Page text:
The Senate Inquiry into Domestic Violence in Australia released its interim report this week. Many of the recommendations support the pleas of crisis accommodation services, women’s groups and welfare organisations for reinstatement of funding cut in last year’s budget. Although the final report is not due to be released until July, the current volatile political situation (with the possibility of a double dissolution looming) and the extreme severity of the situation, costing nearly $14 billion in 2008-9 (report p.2), was felt to justify the release of the interim report now.
The report details concerns over the $65m cuts to housing and homelessness services, $64m cuts to legal services, $240m cuts to the Dept Social Services grants program, through which many domestic violence crisis services and men’s behavioural change programs are funded (p. 3). It has been argued that the cumulative effects of these cuts, along with the abolition of the National Rental Affordability Scheme, the proposed changes to Family Tax Benefit and the intended introduction of a Medicare co-payment impact women, particularly those on low incomes, extremely negatively. At least we can be thankful that both of the latter have met with strong opposition in Parliament at the time of writing.
These Budget issues were not identified in a Women’s Budget Impact Statement, which would have been the case in the previous thirty years. Why? Because for an undisclosed reason, the Coalition chose not to produce one for the 2014-2015 Budget. An interesting decision by a government whose leader has been charged most publicly with misogyny.
The Australia Institute also released a gender analysis of the 2014-2015 budget which explains why this last budget compounds gender inequality resulting from previous governments’ fiscal policies. In pointing out that the gendered pay gap is increasing, the commentary reveals that the core Liberal principle of ‘lower taxes’ is fundamentally biased in favour of men:
Government fiscal policy can improve people’s lives in three ways. The government can provide them with services, it can provide them with income support or it can reduce the taxes collected from them. As shown above, however, relying on tax cuts delivers significantly larger benefits to men, in particular high-income earning men. Women, who on average earn less, are more likely to benefit from the delivery of services.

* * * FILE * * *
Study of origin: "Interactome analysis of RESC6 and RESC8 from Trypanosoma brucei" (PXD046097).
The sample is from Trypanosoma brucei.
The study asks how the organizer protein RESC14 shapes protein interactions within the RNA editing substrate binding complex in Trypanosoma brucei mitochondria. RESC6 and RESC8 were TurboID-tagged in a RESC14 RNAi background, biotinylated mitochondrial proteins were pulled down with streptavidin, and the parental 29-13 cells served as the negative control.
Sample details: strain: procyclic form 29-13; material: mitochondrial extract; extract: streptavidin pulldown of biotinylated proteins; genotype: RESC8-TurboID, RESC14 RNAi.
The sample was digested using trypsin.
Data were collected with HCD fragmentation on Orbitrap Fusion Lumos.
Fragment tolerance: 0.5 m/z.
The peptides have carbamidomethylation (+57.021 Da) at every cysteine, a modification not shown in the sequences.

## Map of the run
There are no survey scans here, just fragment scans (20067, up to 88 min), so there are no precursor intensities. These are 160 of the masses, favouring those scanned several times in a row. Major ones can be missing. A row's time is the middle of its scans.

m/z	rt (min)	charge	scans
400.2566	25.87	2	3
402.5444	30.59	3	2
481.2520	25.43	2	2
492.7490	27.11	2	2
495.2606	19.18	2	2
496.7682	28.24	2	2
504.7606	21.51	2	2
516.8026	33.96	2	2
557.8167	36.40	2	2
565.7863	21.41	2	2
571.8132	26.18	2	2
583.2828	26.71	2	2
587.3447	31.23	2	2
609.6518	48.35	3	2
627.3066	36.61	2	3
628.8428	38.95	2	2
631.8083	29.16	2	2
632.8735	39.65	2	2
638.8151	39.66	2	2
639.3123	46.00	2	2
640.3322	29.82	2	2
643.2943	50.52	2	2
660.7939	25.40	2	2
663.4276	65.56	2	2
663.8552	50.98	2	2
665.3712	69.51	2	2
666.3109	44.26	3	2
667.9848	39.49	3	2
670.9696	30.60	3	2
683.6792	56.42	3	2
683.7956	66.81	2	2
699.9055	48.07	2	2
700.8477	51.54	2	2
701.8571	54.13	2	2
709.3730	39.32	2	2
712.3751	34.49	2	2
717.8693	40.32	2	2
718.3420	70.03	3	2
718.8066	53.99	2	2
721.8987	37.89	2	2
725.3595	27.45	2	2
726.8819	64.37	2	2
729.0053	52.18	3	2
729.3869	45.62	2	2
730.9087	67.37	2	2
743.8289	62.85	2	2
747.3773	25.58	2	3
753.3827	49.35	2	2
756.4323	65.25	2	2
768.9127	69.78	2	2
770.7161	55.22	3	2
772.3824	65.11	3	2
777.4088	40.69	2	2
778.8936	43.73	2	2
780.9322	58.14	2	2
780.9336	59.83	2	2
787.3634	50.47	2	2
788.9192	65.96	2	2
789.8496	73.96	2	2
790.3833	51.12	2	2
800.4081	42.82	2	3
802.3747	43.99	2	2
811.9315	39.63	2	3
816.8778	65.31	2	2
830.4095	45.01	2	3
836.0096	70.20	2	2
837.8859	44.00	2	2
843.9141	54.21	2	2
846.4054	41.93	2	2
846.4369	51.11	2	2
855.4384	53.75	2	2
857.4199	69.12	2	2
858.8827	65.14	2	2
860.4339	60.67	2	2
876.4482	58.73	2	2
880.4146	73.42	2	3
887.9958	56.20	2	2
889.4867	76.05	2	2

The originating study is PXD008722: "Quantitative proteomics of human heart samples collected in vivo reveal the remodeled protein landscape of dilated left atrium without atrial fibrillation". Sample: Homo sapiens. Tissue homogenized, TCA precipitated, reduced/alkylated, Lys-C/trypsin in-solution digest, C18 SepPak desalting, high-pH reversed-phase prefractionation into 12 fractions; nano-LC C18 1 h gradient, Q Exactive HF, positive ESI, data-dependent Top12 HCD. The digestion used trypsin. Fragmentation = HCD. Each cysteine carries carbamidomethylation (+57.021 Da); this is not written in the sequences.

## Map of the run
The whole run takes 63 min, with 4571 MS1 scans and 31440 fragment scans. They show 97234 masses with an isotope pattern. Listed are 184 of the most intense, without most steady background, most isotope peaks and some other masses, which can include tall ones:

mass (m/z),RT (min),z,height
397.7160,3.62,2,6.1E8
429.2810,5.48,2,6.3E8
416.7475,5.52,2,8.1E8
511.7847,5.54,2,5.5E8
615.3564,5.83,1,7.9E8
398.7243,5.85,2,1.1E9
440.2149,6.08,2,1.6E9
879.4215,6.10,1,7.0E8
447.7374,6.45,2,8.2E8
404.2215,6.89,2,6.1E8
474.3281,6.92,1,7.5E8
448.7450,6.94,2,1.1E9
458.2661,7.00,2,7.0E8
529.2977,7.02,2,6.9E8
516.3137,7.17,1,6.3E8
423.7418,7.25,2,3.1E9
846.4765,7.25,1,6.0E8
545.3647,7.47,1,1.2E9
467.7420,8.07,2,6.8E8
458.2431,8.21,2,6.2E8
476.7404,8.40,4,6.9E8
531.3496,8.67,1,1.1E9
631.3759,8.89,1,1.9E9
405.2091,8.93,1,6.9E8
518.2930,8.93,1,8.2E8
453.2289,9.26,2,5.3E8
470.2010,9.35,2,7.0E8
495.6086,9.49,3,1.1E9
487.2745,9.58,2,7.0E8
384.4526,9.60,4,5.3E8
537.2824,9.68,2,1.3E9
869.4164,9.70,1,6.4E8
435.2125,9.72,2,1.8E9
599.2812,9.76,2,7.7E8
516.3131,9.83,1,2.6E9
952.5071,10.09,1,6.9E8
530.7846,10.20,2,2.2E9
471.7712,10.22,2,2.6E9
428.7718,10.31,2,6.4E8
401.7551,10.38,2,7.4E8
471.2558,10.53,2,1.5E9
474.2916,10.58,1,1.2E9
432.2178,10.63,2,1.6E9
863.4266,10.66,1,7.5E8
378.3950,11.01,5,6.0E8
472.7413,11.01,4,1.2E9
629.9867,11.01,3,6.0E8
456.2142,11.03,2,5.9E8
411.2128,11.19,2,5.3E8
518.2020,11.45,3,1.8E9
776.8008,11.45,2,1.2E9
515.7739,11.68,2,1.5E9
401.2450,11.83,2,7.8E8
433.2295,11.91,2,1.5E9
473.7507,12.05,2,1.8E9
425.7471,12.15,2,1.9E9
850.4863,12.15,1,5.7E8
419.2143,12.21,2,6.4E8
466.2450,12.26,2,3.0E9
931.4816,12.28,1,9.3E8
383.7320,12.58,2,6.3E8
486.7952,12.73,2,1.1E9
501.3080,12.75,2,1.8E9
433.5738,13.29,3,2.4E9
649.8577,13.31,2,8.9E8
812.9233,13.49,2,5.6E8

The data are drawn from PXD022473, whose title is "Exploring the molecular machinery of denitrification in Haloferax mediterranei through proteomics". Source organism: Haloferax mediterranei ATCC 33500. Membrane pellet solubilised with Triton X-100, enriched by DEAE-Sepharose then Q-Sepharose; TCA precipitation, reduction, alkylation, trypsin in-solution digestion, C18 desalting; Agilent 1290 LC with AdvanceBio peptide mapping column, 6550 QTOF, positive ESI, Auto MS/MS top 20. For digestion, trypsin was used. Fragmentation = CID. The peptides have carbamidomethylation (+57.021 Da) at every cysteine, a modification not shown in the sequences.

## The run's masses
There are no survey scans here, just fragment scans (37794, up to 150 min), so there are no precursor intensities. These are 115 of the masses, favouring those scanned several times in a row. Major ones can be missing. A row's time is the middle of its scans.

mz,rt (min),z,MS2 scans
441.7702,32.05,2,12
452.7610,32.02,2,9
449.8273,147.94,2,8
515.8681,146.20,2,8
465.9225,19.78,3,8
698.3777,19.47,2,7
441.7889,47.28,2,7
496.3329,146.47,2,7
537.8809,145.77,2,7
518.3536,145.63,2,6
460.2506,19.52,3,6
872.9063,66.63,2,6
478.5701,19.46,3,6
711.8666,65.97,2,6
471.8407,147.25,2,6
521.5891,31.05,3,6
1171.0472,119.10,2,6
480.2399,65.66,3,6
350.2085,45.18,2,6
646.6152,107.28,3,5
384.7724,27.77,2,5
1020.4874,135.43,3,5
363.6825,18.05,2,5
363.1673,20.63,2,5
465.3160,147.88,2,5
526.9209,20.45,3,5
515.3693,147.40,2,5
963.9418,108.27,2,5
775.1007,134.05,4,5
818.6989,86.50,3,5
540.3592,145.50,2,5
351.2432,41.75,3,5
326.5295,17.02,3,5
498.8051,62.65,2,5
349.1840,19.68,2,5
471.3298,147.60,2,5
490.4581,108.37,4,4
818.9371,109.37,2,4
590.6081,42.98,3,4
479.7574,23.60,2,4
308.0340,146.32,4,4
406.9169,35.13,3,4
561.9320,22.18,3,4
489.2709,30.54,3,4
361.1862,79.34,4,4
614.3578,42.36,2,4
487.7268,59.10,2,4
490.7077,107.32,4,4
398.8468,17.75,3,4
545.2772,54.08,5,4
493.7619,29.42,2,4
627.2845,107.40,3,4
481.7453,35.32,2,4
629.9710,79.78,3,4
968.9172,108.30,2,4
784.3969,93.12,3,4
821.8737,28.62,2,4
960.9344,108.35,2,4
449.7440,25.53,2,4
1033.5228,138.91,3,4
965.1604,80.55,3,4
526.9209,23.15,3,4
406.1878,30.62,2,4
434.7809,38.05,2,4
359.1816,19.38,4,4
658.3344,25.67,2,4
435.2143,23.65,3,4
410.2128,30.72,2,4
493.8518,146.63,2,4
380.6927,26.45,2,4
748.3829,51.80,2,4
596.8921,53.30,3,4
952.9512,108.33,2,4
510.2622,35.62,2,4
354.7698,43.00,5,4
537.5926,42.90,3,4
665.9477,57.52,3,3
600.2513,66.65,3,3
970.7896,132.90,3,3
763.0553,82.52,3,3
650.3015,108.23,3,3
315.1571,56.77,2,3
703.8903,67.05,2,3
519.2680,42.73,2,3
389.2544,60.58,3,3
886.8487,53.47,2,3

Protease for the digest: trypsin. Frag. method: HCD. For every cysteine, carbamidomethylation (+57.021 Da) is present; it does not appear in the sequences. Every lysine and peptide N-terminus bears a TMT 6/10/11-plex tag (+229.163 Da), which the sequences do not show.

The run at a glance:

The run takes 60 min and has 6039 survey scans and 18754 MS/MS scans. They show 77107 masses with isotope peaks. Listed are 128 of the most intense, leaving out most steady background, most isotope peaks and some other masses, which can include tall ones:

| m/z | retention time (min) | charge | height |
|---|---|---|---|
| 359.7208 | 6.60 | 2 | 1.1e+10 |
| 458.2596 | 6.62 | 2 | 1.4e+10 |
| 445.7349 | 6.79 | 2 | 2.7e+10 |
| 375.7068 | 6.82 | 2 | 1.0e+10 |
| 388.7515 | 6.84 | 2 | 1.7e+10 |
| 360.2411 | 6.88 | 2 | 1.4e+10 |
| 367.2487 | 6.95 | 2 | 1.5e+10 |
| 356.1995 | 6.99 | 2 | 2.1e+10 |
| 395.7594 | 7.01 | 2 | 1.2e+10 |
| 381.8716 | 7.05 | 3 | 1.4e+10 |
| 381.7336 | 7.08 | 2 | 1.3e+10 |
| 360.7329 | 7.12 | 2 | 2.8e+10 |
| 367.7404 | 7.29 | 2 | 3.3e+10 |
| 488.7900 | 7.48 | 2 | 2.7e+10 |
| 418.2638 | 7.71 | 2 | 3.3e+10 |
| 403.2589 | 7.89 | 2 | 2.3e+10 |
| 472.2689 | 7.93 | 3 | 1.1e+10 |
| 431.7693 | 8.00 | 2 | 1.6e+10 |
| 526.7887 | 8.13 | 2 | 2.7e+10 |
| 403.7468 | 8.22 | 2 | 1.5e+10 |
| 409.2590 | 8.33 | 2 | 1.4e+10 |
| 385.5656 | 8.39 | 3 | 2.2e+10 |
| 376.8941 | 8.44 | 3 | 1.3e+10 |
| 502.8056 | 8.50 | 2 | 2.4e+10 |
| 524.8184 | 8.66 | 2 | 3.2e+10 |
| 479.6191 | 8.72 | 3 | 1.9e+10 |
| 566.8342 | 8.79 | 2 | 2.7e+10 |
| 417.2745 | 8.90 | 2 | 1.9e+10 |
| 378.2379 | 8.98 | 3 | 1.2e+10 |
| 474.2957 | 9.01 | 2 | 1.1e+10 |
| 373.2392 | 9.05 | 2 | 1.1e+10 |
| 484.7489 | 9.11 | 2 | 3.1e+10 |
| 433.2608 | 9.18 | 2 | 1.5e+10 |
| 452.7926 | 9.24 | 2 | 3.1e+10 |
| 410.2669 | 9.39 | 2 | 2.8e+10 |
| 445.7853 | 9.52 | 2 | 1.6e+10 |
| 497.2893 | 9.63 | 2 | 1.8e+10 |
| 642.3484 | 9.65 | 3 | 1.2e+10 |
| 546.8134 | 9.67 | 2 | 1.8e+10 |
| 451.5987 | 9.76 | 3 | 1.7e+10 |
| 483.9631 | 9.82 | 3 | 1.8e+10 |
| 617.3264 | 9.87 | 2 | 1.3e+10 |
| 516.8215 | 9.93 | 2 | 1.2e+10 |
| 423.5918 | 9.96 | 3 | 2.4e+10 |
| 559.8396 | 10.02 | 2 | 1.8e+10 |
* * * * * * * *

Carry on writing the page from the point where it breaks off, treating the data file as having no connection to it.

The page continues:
This government has chosen cutting services and reducing safety net welfare transfers as its first line of attack on the budget deficit. Australian of the Year, Rosie Batty, was not shy of highlighting the hypocrisy of Abbott’s claims to tackle family violence as a priority after imposing $300m in cuts to essential support services, forcing some to close their doors completely. Many Indigenous women have received a double whammy, with over $550m slashed from targeted Indigenous programs, forcing night patrols to cease operations and the closure of legal and domestic violence services. When Aboriginal mothers nationally are losing their children at increasing rates due to ‘neglect’, and in Western Australia represent one third of women gaoled for non-payment of traffic offences (McQuire 2015), the impact of lost services and income will only exacerbate these social problems.
It is only to be hoped that the interim report is treated as seriously as the family violence problem in this country warrants. Accurate data collection, a consistent national framework, and reinstatement, if not significant increases, of funding to front line support services are all essential elements to providing women with safe, viable opportunities after violence.